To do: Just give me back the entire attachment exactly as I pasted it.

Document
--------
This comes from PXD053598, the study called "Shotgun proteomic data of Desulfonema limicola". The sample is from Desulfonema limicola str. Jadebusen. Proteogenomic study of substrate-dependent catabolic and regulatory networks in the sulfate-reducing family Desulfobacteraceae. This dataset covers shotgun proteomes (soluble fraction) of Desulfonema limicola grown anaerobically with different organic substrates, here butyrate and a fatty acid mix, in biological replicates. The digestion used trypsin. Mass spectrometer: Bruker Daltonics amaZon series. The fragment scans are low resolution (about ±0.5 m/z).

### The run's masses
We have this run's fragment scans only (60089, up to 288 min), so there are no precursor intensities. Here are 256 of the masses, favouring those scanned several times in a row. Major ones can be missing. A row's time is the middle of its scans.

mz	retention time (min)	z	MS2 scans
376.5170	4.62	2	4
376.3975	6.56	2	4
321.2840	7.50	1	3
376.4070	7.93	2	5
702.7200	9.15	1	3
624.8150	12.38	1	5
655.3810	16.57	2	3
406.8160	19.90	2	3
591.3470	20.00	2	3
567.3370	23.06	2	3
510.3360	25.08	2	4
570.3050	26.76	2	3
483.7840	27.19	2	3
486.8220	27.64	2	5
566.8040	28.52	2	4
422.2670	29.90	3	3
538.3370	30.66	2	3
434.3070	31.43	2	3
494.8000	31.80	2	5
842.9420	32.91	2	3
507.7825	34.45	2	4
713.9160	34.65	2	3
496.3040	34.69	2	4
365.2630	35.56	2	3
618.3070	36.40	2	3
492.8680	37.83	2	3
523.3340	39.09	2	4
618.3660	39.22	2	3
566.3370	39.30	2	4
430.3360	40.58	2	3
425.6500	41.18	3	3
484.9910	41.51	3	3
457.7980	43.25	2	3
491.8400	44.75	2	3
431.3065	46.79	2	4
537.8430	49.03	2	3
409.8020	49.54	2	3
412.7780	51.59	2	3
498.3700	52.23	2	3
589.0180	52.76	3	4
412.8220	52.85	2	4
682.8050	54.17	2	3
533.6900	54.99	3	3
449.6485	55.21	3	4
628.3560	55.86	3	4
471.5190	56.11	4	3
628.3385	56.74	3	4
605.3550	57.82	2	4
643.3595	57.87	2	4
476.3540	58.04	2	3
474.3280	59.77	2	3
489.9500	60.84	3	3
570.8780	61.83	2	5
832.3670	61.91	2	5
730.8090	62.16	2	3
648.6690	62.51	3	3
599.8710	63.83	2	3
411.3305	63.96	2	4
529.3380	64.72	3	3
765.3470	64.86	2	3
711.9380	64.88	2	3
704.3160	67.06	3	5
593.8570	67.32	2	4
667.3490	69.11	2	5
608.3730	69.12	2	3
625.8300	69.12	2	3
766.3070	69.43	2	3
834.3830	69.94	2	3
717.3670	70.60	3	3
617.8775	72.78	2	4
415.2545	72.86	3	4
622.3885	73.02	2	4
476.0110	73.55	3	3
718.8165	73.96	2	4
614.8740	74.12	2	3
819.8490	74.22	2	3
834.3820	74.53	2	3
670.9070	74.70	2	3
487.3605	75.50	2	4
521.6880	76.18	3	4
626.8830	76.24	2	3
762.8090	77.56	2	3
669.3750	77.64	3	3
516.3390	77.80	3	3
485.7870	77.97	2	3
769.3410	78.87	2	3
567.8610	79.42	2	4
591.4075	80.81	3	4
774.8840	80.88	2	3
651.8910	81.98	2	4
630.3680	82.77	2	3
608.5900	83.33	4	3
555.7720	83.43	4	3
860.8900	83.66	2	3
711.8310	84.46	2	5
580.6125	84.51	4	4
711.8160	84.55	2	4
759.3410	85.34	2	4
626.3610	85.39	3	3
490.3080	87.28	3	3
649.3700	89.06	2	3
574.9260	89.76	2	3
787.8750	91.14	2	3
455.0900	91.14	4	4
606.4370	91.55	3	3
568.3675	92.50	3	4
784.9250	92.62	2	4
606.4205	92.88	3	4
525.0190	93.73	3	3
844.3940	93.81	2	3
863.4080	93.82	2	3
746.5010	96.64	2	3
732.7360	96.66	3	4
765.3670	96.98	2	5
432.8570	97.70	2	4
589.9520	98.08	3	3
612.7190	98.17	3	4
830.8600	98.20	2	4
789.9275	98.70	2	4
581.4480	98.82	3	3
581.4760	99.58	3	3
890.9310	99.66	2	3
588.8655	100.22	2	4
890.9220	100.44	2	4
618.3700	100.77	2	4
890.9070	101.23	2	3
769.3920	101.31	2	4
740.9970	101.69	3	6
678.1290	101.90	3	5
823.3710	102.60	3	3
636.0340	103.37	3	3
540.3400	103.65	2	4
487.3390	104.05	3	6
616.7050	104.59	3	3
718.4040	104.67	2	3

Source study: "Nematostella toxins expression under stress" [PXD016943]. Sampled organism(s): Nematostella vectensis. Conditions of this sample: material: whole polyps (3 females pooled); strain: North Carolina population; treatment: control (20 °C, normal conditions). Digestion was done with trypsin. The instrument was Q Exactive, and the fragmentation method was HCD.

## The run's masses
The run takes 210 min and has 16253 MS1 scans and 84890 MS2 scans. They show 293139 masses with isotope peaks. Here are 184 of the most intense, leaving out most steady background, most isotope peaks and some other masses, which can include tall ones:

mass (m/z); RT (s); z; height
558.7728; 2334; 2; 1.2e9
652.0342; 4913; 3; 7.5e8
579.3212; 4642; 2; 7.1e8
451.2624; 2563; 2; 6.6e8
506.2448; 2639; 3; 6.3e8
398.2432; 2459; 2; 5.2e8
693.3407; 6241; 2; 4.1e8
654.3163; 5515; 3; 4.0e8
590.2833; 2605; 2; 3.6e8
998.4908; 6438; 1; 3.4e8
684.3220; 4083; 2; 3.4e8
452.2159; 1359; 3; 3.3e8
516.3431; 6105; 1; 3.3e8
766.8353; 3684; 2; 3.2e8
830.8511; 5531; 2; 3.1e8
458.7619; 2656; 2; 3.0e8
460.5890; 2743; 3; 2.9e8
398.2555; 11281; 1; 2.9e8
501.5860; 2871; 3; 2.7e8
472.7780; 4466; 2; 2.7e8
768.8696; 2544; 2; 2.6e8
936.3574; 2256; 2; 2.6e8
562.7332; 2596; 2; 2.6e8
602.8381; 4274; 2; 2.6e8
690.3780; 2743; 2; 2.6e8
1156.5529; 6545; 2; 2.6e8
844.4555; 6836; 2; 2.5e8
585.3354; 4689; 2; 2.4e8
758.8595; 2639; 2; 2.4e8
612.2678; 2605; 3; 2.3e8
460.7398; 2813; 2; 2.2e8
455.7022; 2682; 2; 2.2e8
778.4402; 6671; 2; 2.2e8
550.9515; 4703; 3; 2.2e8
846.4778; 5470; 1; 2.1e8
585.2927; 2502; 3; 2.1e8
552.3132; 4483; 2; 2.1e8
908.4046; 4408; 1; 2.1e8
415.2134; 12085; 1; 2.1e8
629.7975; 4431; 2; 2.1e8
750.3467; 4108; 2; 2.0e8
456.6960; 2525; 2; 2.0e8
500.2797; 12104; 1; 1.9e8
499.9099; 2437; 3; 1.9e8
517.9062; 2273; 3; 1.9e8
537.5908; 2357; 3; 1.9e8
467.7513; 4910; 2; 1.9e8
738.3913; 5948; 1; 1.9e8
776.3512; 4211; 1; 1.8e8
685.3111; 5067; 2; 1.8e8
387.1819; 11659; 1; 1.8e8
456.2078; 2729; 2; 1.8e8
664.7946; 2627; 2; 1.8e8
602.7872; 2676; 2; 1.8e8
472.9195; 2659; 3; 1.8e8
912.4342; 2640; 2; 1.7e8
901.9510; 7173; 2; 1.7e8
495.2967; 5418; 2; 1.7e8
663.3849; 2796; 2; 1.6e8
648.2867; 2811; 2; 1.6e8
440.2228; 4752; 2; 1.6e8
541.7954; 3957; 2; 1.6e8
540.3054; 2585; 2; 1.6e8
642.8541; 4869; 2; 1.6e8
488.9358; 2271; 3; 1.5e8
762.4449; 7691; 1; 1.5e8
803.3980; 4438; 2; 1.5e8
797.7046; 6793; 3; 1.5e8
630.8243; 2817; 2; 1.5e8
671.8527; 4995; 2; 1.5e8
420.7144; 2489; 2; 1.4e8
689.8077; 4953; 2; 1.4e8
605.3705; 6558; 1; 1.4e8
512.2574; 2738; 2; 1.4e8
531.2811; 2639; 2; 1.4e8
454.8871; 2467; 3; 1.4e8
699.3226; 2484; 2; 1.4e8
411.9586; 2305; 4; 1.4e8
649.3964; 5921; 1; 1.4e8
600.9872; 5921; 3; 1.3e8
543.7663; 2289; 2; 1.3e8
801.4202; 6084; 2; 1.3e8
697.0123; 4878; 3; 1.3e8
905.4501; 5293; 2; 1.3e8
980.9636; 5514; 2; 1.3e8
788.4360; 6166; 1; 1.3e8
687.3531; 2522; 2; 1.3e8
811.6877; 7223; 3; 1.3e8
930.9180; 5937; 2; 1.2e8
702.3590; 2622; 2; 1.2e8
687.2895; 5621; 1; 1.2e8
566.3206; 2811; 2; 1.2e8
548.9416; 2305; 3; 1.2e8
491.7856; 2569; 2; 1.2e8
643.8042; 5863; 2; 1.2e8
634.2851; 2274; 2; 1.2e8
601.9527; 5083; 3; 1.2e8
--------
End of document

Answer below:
This comes from PXD053598, the study called "Shotgun proteomic data of Desulfonema limicola". The sample is from Desulfonema limicola str. Jadebusen. Proteogenomic study of substrate-dependent catabolic and regulatory networks in the sulfate-reducing family Desulfobacteraceae. This dataset covers shotgun proteomes (soluble fraction) of Desulfonema limicola grown anaerobically with different organic substrates, here butyrate and a fatty acid mix, in biological replicates. The digestion used trypsin. Mass spectrometer: Bruker Daltonics amaZon series. The fragment scans are low resolution (about ±0.5 m/z).

### The run's masses
We have this run's fragment scans only (60089, up to 288 min), so there are no precursor intensities. Here are 256 of the masses, favouring those scanned several times in a row. Major ones can be missing. A row's time is the middle of its scans.

mz	retention time (min)	z	MS2 scans
376.5170	4.62	2	4
376.3975	6.56	2	4
321.2840	7.50	1	3
376.4070	7.93	2	5
702.7200	9.15	1	3
624.8150	12.38	1	5
655.3810	16.57	2	3
406.8160	19.90	2	3
591.3470	20.00	2	3
567.3370	23.06	2	3
510.3360	25.08	2	4
570.3050	26.76	2	3
483.7840	27.19	2	3
486.8220	27.64	2	5
566.8040	28.52	2	4
422.2670	29.90	3	3
538.3370	30.66	2	3
434.3070	31.43	2	3
494.8000	31.80	2	5
842.9420	32.91	2	3
507.7825	34.45	2	4
713.9160	34.65	2	3
496.3040	34.69	2	4
365.2630	35.56	2	3
618.3070	36.40	2	3
492.8680	37.83	2	3
523.3340	39.09	2	4
618.3660	39.22	2	3
566.3370	39.30	2	4
430.3360	40.58	2	3
425.6500	41.18	3	3
484.9910	41.51	3	3
457.7980	43.25	2	3
491.8400	44.75	2	3
431.3065	46.79	2	4
537.8430	49.03	2	3
409.8020	49.54	2	3
412.7780	51.59	2	3
498.3700	52.23	2	3
589.0180	52.76	3	4
412.8220	52.85	2	4
682.8050	54.17	2	3
533.6900	54.99	3	3
449.6485	55.21	3	4
628.3560	55.86	3	4
471.5190	56.11	4	3
628.3385	56.74	3	4
605.3550	57.82	2	4
643.3595	57.87	2	4
476.3540	58.04	2	3
474.3280	59.77	2	3
489.9500	60.84	3	3
570.8780	61.83	2	5
832.3670	61.91	2	5
730.8090	62.16	2	3
648.6690	62.51	3	3
599.8710	63.83	2	3
411.3305	63.96	2	4
529.3380	64.72	3	3
765.3470	64.86	2	3
711.9380	64.88	2	3
704.3160	67.06	3	5
593.8570	67.32	2	4
667.3490	69.11	2	5
608.3730	69.12	2	3
625.8300	69.12	2	3
766.3070	69.43	2	3
834.3830	69.94	2	3
717.3670	70.60	3	3
617.8775	72.78	2	4
415.2545	72.86	3	4
622.3885	73.02	2	4
476.0110	73.55	3	3
718.8165	73.96	2	4
614.8740	74.12	2	3
819.8490	74.22	2	3
834.3820	74.53	2	3
670.9070	74.70	2	3
487.3605	75.50	2	4
521.6880	76.18	3	4
626.8830	76.24	2	3
762.8090	77.56	2	3
669.3750	77.64	3	3
516.3390	77.80	3	3
485.7870	77.97	2	3
769.3410	78.87	2	3
567.8610	79.42	2	4
591.4075	80.81	3	4
774.8840	80.88	2	3
651.8910	81.98	2	4
630.3680	82.77	2	3
608.5900	83.33	4	3
555.7720	83.43	4	3
860.8900	83.66	2	3
711.8310	84.46	2	5
580.6125	84.51	4	4
711.8160	84.55	2	4
759.3410	85.34	2	4
626.3610	85.39	3	3
490.3080	87.28	3	3
649.3700	89.06	2	3
574.9260	89.76	2	3
787.8750	91.14	2	3
455.0900	91.14	4	4
606.4370	91.55	3	3
568.3675	92.50	3	4
784.9250	92.62	2	4
606.4205	92.88	3	4
525.0190	93.73	3	3
844.3940	93.81	2	3
863.4080	93.82	2	3
746.5010	96.64	2	3
732.7360	96.66	3	4
765.3670	96.98	2	5
432.8570	97.70	2	4
589.9520	98.08	3	3
612.7190	98.17	3	4
830.8600	98.20	2	4
789.9275	98.70	2	4
581.4480	98.82	3	3
581.4760	99.58	3	3
890.9310	99.66	2	3
588.8655	100.22	2	4
890.9220	100.44	2	4
618.3700	100.77	2	4
890.9070	101.23	2	3
769.3920	101.31	2	4
740.9970	101.69	3	6
678.1290	101.90	3	5
823.3710	102.60	3	3
636.0340	103.37	3	3
540.3400	103.65	2	4
487.3390	104.05	3	6
616.7050	104.59	3	3
718.4040	104.67	2	3

Source study: "Nematostella toxins expression under stress" [PXD016943]. Sampled organism(s): Nematostella vectensis. Conditions of this sample: material: whole polyps (3 females pooled); strain: North Carolina population; treatment: control (20 °C, normal conditions). Digestion was done with trypsin. The instrument was Q Exactive, and the fragmentation method was HCD.

## The run's masses
The run takes 210 min and has 16253 MS1 scans and 84890 MS2 scans. They show 293139 masses with isotope peaks. Here are 184 of the most intense, leaving out most steady background, most isotope peaks and some other masses, which can include tall ones:

mass (m/z); RT (s); z; height
558.7728; 2334; 2; 1.2e9
652.0342; 4913; 3; 7.5e8
579.3212; 4642; 2; 7.1e8
451.2624; 2563; 2; 6.6e8
506.2448; 2639; 3; 6.3e8
398.2432; 2459; 2; 5.2e8
693.3407; 6241; 2; 4.1e8
654.3163; 5515; 3; 4.0e8
590.2833; 2605; 2; 3.6e8
998.4908; 6438; 1; 3.4e8
684.3220; 4083; 2; 3.4e8
452.2159; 1359; 3; 3.3e8
516.3431; 6105; 1; 3.3e8
766.8353; 3684; 2; 3.2e8
830.8511; 5531; 2; 3.1e8
458.7619; 2656; 2; 3.0e8
460.5890; 2743; 3; 2.9e8
398.2555; 11281; 1; 2.9e8
501.5860; 2871; 3; 2.7e8
472.7780; 4466; 2; 2.7e8
768.8696; 2544; 2; 2.6e8
936.3574; 2256; 2; 2.6e8
562.7332; 2596; 2; 2.6e8
602.8381; 4274; 2; 2.6e8
690.3780; 2743; 2; 2.6e8
1156.5529; 6545; 2; 2.6e8
844.4555; 6836; 2; 2.5e8
585.3354; 4689; 2; 2.4e8
758.8595; 2639; 2; 2.4e8
612.2678; 2605; 3; 2.3e8
460.7398; 2813; 2; 2.2e8
455.7022; 2682; 2; 2.2e8
778.4402; 6671; 2; 2.2e8
550.9515; 4703; 3; 2.2e8
846.4778; 5470; 1; 2.1e8
585.2927; 2502; 3; 2.1e8
552.3132; 4483; 2; 2.1e8
908.4046; 4408; 1; 2.1e8
415.2134; 12085; 1; 2.1e8
629.7975; 4431; 2; 2.1e8
750.3467; 4108; 2; 2.0e8
456.6960; 2525; 2; 2.0e8
500.2797; 12104; 1; 1.9e8
499.9099; 2437; 3; 1.9e8
517.9062; 2273; 3; 1.9e8
537.5908; 2357; 3; 1.9e8
467.7513; 4910; 2; 1.9e8
738.3913; 5948; 1; 1.9e8
776.3512; 4211; 1; 1.8e8
685.3111; 5067; 2; 1.8e8
387.1819; 11659; 1; 1.8e8
456.2078; 2729; 2; 1.8e8
664.7946; 2627; 2; 1.8e8
602.7872; 2676; 2; 1.8e8
472.9195; 2659; 3; 1.8e8
912.4342; 2640; 2; 1.7e8
901.9510; 7173; 2; 1.7e8
495.2967; 5418; 2; 1.7e8
663.3849; 2796; 2; 1.6e8
648.2867; 2811; 2; 1.6e8
440.2228; 4752; 2; 1.6e8
541.7954; 3957; 2; 1.6e8
540.3054; 2585; 2; 1.6e8
642.8541; 4869; 2; 1.6e8
488.9358; 2271; 3; 1.5e8
762.4449; 7691; 1; 1.5e8
803.3980; 4438; 2; 1.5e8
797.7046; 6793; 3; 1.5e8
630.8243; 2817; 2; 1.5e8
671.8527; 4995; 2; 1.5e8
420.7144; 2489; 2; 1.4e8
689.8077; 4953; 2; 1.4e8
605.3705; 6558; 1; 1.4e8
512.2574; 2738; 2; 1.4e8
531.2811; 2639; 2; 1.4e8
454.8871; 2467; 3; 1.4e8
699.3226; 2484; 2; 1.4e8
411.9586; 2305; 4; 1.4e8
649.3964; 5921; 1; 1.4e8
600.9872; 5921; 3; 1.3e8
543.7663; 2289; 2; 1.3e8
801.4202; 6084; 2; 1.3e8
697.0123; 4878; 3; 1.3e8
905.4501; 5293; 2; 1.3e8
980.9636; 5514; 2; 1.3e8
788.4360; 6166; 1; 1.3e8
687.3531; 2522; 2; 1.3e8
811.6877; 7223; 3; 1.3e8
930.9180; 5937; 2; 1.2e8
702.3590; 2622; 2; 1.2e8
687.2895; 5621; 1; 1.2e8
566.3206; 2811; 2; 1.2e8
548.9416; 2305; 3; 1.2e8
491.7856; 2569; 2; 1.2e8
643.8042; 5863; 2; 1.2e8
634.2851; 2274; 2; 1.2e8
601.9527; 5083; 3; 1.2e8